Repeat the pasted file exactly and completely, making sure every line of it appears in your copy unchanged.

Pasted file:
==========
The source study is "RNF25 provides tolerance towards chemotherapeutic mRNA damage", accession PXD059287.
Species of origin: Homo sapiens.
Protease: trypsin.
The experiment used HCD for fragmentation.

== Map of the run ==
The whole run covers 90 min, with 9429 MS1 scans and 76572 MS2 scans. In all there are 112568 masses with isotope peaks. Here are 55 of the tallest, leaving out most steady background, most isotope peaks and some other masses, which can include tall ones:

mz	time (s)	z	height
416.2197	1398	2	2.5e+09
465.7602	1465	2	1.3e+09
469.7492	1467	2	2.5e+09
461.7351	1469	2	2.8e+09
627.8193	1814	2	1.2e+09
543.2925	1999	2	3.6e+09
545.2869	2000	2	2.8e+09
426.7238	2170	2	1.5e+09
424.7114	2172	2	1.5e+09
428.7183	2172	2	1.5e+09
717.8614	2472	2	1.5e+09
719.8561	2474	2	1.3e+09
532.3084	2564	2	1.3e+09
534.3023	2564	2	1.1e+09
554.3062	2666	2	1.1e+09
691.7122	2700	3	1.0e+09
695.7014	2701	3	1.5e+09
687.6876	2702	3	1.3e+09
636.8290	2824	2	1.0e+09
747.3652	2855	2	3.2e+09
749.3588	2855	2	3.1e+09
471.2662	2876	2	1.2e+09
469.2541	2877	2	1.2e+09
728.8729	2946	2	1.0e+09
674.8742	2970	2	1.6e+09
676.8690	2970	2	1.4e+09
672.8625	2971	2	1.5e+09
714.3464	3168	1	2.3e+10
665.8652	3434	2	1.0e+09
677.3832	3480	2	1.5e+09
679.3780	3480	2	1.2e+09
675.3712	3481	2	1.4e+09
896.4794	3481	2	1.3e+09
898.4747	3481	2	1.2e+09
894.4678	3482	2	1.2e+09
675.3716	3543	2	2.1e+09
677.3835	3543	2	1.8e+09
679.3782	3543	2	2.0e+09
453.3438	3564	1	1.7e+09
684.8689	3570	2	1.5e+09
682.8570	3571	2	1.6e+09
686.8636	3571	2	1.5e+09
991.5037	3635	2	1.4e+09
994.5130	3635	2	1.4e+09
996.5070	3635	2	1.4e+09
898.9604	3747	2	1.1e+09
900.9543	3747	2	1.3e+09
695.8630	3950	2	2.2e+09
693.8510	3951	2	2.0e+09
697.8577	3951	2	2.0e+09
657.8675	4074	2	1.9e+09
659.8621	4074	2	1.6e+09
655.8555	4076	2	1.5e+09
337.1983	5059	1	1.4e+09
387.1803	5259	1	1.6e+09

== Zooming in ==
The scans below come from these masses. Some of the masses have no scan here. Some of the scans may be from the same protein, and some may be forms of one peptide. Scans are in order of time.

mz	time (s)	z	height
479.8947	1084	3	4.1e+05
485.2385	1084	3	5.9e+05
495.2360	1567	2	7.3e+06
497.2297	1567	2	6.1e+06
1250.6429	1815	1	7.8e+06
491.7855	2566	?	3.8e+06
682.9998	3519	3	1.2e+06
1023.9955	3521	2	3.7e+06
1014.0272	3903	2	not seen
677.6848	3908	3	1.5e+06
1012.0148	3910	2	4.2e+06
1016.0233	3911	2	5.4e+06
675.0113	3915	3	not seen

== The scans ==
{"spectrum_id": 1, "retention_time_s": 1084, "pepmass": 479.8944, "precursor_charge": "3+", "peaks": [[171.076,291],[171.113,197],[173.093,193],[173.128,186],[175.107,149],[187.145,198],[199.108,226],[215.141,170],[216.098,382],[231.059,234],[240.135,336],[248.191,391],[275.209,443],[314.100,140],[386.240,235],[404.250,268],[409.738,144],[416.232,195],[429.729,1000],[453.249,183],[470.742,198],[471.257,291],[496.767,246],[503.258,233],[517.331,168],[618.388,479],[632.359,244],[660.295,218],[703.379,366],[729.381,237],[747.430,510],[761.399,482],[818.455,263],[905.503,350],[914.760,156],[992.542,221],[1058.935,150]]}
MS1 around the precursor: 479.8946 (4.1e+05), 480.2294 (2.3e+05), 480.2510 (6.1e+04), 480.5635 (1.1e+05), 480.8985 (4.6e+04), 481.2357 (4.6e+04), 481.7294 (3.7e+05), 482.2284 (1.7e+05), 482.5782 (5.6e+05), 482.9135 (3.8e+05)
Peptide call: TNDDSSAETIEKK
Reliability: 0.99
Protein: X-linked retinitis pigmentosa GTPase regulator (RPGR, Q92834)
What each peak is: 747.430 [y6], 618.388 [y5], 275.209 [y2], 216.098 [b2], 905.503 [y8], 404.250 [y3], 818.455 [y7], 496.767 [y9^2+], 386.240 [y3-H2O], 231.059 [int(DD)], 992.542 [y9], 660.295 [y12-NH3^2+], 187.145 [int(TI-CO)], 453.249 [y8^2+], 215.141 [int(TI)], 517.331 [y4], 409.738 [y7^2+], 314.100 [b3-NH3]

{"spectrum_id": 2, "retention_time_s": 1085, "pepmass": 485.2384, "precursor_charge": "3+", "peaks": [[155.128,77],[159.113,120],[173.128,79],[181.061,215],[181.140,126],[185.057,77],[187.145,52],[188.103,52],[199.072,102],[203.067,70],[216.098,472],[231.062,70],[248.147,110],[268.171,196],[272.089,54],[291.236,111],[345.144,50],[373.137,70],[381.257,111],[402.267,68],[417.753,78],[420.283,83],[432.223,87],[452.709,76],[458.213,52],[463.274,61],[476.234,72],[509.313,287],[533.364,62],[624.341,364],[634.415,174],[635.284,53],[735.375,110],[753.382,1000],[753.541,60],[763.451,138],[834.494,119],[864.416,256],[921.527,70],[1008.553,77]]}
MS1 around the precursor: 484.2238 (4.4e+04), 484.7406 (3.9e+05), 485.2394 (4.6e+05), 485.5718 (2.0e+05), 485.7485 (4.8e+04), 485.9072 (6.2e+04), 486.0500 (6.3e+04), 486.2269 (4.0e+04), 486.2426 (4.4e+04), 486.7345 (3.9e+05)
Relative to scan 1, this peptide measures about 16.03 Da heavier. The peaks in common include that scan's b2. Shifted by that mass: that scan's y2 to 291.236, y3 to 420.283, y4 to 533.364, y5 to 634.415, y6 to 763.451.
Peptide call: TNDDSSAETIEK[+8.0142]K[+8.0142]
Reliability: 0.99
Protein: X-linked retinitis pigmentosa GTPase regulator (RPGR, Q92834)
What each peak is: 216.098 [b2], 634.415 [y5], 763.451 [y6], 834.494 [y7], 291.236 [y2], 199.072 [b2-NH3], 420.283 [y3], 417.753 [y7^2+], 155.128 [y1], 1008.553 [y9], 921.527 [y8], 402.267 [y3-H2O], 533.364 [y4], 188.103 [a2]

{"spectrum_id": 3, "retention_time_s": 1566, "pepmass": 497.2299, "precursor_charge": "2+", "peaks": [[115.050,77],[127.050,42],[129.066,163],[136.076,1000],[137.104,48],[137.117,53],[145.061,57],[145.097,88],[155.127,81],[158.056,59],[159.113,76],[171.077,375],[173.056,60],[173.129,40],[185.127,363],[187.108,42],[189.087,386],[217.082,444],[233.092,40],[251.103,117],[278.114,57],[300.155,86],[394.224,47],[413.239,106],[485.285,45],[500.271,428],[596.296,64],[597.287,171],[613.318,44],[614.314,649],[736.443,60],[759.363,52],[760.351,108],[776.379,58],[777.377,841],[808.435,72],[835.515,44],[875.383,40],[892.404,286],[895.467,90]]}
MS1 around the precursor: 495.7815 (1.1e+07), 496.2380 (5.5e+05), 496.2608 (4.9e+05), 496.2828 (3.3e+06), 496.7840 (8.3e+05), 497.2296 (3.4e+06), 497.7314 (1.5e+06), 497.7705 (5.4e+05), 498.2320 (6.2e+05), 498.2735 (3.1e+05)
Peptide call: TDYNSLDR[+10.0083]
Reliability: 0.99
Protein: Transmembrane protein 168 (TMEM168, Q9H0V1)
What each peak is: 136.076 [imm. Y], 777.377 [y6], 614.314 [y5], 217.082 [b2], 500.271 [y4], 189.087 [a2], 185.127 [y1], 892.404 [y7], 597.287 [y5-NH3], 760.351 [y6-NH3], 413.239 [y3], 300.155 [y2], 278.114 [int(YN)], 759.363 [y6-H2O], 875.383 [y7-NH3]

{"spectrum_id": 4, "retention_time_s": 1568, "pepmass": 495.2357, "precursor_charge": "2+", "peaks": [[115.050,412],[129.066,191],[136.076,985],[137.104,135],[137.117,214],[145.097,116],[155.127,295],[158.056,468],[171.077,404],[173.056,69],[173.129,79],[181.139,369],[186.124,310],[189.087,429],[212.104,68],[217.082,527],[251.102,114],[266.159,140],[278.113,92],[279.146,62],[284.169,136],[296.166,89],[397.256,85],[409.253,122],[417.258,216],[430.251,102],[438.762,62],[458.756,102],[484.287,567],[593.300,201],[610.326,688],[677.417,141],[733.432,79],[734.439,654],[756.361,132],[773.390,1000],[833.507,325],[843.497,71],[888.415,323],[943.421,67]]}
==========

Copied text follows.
The source study is "RNF25 provides tolerance towards chemotherapeutic mRNA damage", accession PXD059287.
Species of origin: Homo sapiens.
Protease: trypsin.
The experiment used HCD for fragmentation.

== Map of the run ==
The whole run covers 90 min, with 9429 MS1 scans and 76572 MS2 scans. In all there are 112568 masses with isotope peaks. Here are 55 of the tallest, leaving out most steady background, most isotope peaks and some other masses, which can include tall ones:

mz	time (s)	z	height
416.2197	1398	2	2.5e+09
465.7602	1465	2	1.3e+09
469.7492	1467	2	2.5e+09
461.7351	1469	2	2.8e+09
627.8193	1814	2	1.2e+09
543.2925	1999	2	3.6e+09
545.2869	2000	2	2.8e+09
426.7238	2170	2	1.5e+09
424.7114	2172	2	1.5e+09
428.7183	2172	2	1.5e+09
717.8614	2472	2	1.5e+09
719.8561	2474	2	1.3e+09
532.3084	2564	2	1.3e+09
534.3023	2564	2	1.1e+09
554.3062	2666	2	1.1e+09
691.7122	2700	3	1.0e+09
695.7014	2701	3	1.5e+09
687.6876	2702	3	1.3e+09
636.8290	2824	2	1.0e+09
747.3652	2855	2	3.2e+09
749.3588	2855	2	3.1e+09
471.2662	2876	2	1.2e+09
469.2541	2877	2	1.2e+09
728.8729	2946	2	1.0e+09
674.8742	2970	2	1.6e+09
676.8690	2970	2	1.4e+09
672.8625	2971	2	1.5e+09
714.3464	3168	1	2.3e+10
665.8652	3434	2	1.0e+09
677.3832	3480	2	1.5e+09
679.3780	3480	2	1.2e+09
675.3712	3481	2	1.4e+09
896.4794	3481	2	1.3e+09
898.4747	3481	2	1.2e+09
894.4678	3482	2	1.2e+09
675.3716	3543	2	2.1e+09
677.3835	3543	2	1.8e+09
679.3782	3543	2	2.0e+09
453.3438	3564	1	1.7e+09
684.8689	3570	2	1.5e+09
682.8570	3571	2	1.6e+09
686.8636	3571	2	1.5e+09
991.5037	3635	2	1.4e+09
994.5130	3635	2	1.4e+09
996.5070	3635	2	1.4e+09
898.9604	3747	2	1.1e+09
900.9543	3747	2	1.3e+09
695.8630	3950	2	2.2e+09
693.8510	3951	2	2.0e+09
697.8577	3951	2	2.0e+09
657.8675	4074	2	1.9e+09
659.8621	4074	2	1.6e+09
655.8555	4076	2	1.5e+09
337.1983	5059	1	1.4e+09
387.1803	5259	1	1.6e+09

== Zooming in ==
The scans below come from these masses. Some of the masses have no scan here. Some of the scans may be from the same protein, and some may be forms of one peptide. Scans are in order of time.

mz	time (s)	z	height
479.8947	1084	3	4.1e+05
485.2385	1084	3	5.9e+05
495.2360	1567	2	7.3e+06
497.2297	1567	2	6.1e+06
1250.6429	1815	1	7.8e+06
491.7855	2566	?	3.8e+06
682.9998	3519	3	1.2e+06
1023.9955	3521	2	3.7e+06
1014.0272	3903	2	not seen
677.6848	3908	3	1.5e+06
1012.0148	3910	2	4.2e+06
1016.0233	3911	2	5.4e+06
675.0113	3915	3	not seen

== The scans ==
{"spectrum_id": 1, "retention_time_s": 1084, "pepmass": 479.8944, "precursor_charge": "3+", "peaks": [[171.076,291],[171.113,197],[173.093,193],[173.128,186],[175.107,149],[187.145,198],[199.108,226],[215.141,170],[216.098,382],[231.059,234],[240.135,336],[248.191,391],[275.209,443],[314.100,140],[386.240,235],[404.250,268],[409.738,144],[416.232,195],[429.729,1000],[453.249,183],[470.742,198],[471.257,291],[496.767,246],[503.258,233],[517.331,168],[618.388,479],[632.359,244],[660.295,218],[703.379,366],[729.381,237],[747.430,510],[761.399,482],[818.455,263],[905.503,350],[914.760,156],[992.542,221],[1058.935,150]]}
MS1 around the precursor: 479.8946 (4.1e+05), 480.2294 (2.3e+05), 480.2510 (6.1e+04), 480.5635 (1.1e+05), 480.8985 (4.6e+04), 481.2357 (4.6e+04), 481.7294 (3.7e+05), 482.2284 (1.7e+05), 482.5782 (5.6e+05), 482.9135 (3.8e+05)
Peptide call: TNDDSSAETIEKK
Reliability: 0.99
Protein: X-linked retinitis pigmentosa GTPase regulator (RPGR, Q92834)
What each peak is: 747.430 [y6], 618.388 [y5], 275.209 [y2], 216.098 [b2], 905.503 [y8], 404.250 [y3], 818.455 [y7], 496.767 [y9^2+], 386.240 [y3-H2O], 231.059 [int(DD)], 992.542 [y9], 660.295 [y12-NH3^2+], 187.145 [int(TI-CO)], 453.249 [y8^2+], 215.141 [int(TI)], 517.331 [y4], 409.738 [y7^2+], 314.100 [b3-NH3]

{"spectrum_id": 2, "retention_time_s": 1085, "pepmass": 485.2384, "precursor_charge": "3+", "peaks": [[155.128,77],[159.113,120],[173.128,79],[181.061,215],[181.140,126],[185.057,77],[187.145,52],[188.103,52],[199.072,102],[203.067,70],[216.098,472],[231.062,70],[248.147,110],[268.171,196],[272.089,54],[291.236,111],[345.144,50],[373.137,70],[381.257,111],[402.267,68],[417.753,78],[420.283,83],[432.223,87],[452.709,76],[458.213,52],[463.274,61],[476.234,72],[509.313,287],[533.364,62],[624.341,364],[634.415,174],[635.284,53],[735.375,110],[753.382,1000],[753.541,60],[763.451,138],[834.494,119],[864.416,256],[921.527,70],[1008.553,77]]}
MS1 around the precursor: 484.2238 (4.4e+04), 484.7406 (3.9e+05), 485.2394 (4.6e+05), 485.5718 (2.0e+05), 485.7485 (4.8e+04), 485.9072 (6.2e+04), 486.0500 (6.3e+04), 486.2269 (4.0e+04), 486.2426 (4.4e+04), 486.7345 (3.9e+05)
Relative to scan 1, this peptide measures about 16.03 Da heavier. The peaks in common include that scan's b2. Shifted by that mass: that scan's y2 to 291.236, y3 to 420.283, y4 to 533.364, y5 to 634.415, y6 to 763.451.
Peptide call: TNDDSSAETIEK[+8.0142]K[+8.0142]
Reliability: 0.99
Protein: X-linked retinitis pigmentosa GTPase regulator (RPGR, Q92834)
What each peak is: 216.098 [b2], 634.415 [y5], 763.451 [y6], 834.494 [y7], 291.236 [y2], 199.072 [b2-NH3], 420.283 [y3], 417.753 [y7^2+], 155.128 [y1], 1008.553 [y9], 921.527 [y8], 402.267 [y3-H2O], 533.364 [y4], 188.103 [a2]

{"spectrum_id": 3, "retention_time_s": 1566, "pepmass": 497.2299, "precursor_charge": "2+", "peaks": [[115.050,77],[127.050,42],[129.066,163],[136.076,1000],[137.104,48],[137.117,53],[145.061,57],[145.097,88],[155.127,81],[158.056,59],[159.113,76],[171.077,375],[173.056,60],[173.129,40],[185.127,363],[187.108,42],[189.087,386],[217.082,444],[233.092,40],[251.103,117],[278.114,57],[300.155,86],[394.224,47],[413.239,106],[485.285,45],[500.271,428],[596.296,64],[597.287,171],[613.318,44],[614.314,649],[736.443,60],[759.363,52],[760.351,108],[776.379,58],[777.377,841],[808.435,72],[835.515,44],[875.383,40],[892.404,286],[895.467,90]]}
MS1 around the precursor: 495.7815 (1.1e+07), 496.2380 (5.5e+05), 496.2608 (4.9e+05), 496.2828 (3.3e+06), 496.7840 (8.3e+05), 497.2296 (3.4e+06), 497.7314 (1.5e+06), 497.7705 (5.4e+05), 498.2320 (6.2e+05), 498.2735 (3.1e+05)
Peptide call: TDYNSLDR[+10.0083]
Reliability: 0.99
Protein: Transmembrane protein 168 (TMEM168, Q9H0V1)
What each peak is: 136.076 [imm. Y], 777.377 [y6], 614.314 [y5], 217.082 [b2], 500.271 [y4], 189.087 [a2], 185.127 [y1], 892.404 [y7], 597.287 [y5-NH3], 760.351 [y6-NH3], 413.239 [y3], 300.155 [y2], 278.114 [int(YN)], 759.363 [y6-H2O], 875.383 [y7-NH3]

{"spectrum_id": 4, "retention_time_s": 1568, "pepmass": 495.2357, "precursor_charge": "2+", "peaks": [[115.050,412],[129.066,191],[136.076,985],[137.104,135],[137.117,214],[145.097,116],[155.127,295],[158.056,468],[171.077,404],[173.056,69],[173.129,79],[181.139,369],[186.124,310],[189.087,429],[212.104,68],[217.082,527],[251.102,114],[266.159,140],[278.113,92],[279.146,62],[284.169,136],[296.166,89],[397.256,85],[409.253,122],[417.258,216],[430.251,102],[438.762,62],[458.756,102],[484.287,567],[593.300,201],[610.326,688],[677.417,141],[733.432,79],[734.439,654],[756.361,132],[773.390,1000],[833.507,325],[843.497,71],[888.415,323],[943.421,67]]}